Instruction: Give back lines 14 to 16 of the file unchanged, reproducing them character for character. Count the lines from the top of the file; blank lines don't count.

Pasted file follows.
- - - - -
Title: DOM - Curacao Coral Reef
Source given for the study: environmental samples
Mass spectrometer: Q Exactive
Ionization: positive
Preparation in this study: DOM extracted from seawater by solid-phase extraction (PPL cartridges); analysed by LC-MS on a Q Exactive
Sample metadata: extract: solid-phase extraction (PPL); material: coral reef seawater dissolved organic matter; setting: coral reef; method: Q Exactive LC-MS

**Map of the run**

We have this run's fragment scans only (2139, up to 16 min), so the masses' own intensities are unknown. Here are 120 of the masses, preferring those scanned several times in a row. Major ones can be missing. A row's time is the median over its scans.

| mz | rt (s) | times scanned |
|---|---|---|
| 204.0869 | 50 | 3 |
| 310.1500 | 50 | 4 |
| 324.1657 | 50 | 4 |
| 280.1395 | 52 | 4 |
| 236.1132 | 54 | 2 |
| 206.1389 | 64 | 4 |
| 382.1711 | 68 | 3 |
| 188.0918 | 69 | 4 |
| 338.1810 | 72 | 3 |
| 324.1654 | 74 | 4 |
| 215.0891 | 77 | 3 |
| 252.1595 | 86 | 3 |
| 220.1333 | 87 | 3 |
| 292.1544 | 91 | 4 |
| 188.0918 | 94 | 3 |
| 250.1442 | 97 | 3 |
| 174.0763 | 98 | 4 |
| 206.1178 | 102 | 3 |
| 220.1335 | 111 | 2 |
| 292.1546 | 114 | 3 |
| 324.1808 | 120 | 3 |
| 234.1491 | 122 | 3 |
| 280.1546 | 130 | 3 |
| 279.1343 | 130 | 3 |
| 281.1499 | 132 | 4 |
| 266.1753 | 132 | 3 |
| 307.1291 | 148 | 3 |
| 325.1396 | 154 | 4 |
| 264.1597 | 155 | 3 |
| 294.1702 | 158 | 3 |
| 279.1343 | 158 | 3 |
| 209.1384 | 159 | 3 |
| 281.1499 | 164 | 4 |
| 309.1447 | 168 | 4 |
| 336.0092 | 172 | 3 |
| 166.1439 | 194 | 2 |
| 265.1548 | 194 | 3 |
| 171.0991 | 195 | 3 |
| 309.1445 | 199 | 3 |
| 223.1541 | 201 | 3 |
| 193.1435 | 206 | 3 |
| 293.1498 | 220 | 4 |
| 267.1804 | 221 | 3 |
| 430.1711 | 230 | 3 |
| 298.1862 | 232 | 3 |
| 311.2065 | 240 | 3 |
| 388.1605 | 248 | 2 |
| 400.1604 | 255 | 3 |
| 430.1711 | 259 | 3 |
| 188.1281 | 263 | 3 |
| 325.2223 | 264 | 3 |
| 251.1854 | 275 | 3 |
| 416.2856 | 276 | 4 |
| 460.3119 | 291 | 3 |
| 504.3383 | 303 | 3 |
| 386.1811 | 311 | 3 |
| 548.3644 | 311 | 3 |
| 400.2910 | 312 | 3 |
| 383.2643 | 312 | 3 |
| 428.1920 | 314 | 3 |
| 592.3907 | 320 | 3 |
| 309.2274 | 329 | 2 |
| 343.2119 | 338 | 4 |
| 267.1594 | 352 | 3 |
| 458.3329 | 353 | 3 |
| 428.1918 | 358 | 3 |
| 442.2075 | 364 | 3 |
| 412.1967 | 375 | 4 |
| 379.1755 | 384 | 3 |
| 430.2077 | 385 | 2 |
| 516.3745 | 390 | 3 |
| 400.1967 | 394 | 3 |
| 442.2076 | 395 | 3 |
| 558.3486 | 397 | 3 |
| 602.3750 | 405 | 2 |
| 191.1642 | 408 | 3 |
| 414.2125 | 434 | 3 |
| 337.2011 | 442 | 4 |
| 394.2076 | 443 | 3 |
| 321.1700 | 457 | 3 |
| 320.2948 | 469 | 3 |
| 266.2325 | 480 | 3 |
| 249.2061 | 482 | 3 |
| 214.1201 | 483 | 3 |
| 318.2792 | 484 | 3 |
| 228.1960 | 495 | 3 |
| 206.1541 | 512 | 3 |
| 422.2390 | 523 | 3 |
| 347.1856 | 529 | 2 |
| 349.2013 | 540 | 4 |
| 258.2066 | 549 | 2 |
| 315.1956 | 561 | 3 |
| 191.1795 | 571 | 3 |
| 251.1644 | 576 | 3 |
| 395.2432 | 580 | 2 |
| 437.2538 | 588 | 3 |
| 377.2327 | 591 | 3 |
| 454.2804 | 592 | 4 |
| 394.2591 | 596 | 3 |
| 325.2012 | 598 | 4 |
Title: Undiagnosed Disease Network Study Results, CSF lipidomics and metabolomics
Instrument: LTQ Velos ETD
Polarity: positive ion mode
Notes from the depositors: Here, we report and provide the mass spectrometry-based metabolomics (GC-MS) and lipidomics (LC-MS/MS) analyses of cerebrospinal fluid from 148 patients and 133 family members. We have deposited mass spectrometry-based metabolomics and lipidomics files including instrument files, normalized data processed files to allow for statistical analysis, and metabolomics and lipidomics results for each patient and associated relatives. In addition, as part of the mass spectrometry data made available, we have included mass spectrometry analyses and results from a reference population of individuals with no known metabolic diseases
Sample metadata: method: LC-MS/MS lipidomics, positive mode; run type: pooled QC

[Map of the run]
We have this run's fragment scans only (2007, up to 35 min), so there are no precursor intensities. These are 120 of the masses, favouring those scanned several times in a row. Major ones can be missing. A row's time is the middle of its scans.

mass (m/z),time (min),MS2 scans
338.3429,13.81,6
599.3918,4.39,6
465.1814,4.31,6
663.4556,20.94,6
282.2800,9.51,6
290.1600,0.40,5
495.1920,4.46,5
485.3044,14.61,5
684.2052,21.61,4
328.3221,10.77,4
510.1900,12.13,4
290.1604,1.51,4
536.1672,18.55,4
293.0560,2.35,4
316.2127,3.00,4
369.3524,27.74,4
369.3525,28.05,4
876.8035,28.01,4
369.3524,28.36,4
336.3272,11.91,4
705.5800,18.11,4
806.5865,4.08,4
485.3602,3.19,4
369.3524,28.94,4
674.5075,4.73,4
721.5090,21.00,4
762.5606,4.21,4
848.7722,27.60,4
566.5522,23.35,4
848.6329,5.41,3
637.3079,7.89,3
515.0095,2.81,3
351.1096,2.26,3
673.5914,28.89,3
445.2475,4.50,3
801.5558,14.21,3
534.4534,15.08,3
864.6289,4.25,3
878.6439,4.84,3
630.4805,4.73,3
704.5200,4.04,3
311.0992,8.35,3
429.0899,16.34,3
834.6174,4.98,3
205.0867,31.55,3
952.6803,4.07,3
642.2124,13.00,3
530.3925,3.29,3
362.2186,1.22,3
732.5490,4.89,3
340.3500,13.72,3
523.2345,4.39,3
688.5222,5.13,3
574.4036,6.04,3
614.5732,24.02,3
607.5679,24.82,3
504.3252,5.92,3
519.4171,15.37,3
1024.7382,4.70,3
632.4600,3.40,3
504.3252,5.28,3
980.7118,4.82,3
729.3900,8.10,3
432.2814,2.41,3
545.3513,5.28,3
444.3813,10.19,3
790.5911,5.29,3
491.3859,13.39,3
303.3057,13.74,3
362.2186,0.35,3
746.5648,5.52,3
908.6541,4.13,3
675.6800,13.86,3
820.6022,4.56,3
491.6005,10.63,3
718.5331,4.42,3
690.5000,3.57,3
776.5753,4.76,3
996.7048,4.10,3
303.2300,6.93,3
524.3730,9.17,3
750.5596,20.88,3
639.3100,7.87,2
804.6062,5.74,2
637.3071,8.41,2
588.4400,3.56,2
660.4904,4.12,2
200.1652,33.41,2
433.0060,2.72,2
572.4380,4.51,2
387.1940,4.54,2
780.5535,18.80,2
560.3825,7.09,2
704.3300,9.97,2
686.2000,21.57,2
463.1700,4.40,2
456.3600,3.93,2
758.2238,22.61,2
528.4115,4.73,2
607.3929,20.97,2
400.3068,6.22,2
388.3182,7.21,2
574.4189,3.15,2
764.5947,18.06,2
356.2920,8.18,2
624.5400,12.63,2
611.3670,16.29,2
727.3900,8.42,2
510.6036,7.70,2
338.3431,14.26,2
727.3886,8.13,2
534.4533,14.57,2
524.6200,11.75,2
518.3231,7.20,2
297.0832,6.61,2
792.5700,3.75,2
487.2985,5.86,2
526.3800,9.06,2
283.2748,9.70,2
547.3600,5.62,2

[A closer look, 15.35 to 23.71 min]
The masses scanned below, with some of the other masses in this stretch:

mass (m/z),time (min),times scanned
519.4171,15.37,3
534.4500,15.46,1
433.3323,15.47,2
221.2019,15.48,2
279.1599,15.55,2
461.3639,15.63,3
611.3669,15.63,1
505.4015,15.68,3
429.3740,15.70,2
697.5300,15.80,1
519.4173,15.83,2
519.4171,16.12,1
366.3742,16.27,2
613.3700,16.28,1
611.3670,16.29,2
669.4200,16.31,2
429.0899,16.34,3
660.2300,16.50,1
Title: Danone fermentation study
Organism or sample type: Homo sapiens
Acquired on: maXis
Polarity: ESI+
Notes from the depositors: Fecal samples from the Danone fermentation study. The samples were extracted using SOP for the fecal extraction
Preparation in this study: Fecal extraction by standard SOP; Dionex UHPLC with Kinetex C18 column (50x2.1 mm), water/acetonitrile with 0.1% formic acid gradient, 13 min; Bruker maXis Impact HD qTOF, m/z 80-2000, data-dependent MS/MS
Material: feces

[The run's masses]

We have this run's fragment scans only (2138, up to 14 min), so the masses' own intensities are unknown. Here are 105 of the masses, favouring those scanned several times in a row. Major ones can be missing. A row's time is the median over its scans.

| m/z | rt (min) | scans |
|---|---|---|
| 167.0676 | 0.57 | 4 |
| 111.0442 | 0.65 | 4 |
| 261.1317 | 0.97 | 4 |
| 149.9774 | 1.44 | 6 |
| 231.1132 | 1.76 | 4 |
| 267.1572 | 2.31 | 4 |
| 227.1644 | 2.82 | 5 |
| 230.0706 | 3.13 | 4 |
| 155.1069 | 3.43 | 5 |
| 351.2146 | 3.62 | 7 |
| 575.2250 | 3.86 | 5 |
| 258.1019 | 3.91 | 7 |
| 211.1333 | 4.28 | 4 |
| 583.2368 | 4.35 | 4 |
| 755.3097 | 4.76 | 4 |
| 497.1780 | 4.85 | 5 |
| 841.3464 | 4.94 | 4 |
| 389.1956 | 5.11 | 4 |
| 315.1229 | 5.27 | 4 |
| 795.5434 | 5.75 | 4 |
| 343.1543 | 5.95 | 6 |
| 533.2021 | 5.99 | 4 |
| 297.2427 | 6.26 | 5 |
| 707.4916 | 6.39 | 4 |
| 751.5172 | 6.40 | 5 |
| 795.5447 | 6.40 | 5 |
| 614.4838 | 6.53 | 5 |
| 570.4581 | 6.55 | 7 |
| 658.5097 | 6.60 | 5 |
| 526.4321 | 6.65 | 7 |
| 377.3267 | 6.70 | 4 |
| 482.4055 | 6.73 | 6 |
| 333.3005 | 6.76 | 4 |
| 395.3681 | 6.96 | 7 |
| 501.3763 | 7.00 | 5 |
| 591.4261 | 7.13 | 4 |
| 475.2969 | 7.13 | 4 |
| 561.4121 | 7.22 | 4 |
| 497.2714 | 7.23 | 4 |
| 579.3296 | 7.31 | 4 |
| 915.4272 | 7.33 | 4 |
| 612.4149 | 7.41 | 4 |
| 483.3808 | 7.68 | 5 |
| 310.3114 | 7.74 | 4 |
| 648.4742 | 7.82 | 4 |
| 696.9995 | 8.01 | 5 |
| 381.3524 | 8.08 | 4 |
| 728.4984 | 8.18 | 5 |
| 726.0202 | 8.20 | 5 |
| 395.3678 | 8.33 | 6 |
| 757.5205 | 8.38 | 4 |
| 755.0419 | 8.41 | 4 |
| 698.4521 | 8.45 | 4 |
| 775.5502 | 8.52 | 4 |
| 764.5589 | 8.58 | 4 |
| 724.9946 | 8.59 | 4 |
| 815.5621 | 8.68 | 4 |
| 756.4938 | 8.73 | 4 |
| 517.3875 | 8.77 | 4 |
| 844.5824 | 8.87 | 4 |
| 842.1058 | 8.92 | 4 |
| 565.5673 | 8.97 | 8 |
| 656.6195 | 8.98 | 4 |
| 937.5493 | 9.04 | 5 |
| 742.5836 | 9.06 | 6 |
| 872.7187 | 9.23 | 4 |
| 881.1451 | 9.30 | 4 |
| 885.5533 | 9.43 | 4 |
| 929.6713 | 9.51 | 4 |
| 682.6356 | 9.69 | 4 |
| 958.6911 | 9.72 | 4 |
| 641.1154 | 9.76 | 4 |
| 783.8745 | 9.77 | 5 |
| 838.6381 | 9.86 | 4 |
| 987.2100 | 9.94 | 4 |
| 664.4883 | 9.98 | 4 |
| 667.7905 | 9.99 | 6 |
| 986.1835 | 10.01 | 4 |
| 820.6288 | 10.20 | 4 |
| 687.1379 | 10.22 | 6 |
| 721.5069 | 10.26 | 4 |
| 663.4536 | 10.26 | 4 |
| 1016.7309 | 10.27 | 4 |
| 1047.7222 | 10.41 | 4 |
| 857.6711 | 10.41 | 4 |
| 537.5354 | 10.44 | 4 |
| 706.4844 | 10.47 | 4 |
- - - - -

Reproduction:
| 280.1395 | 52 | 4 |
| 236.1132 | 54 | 2 |
| 206.1389 | 64 | 4 |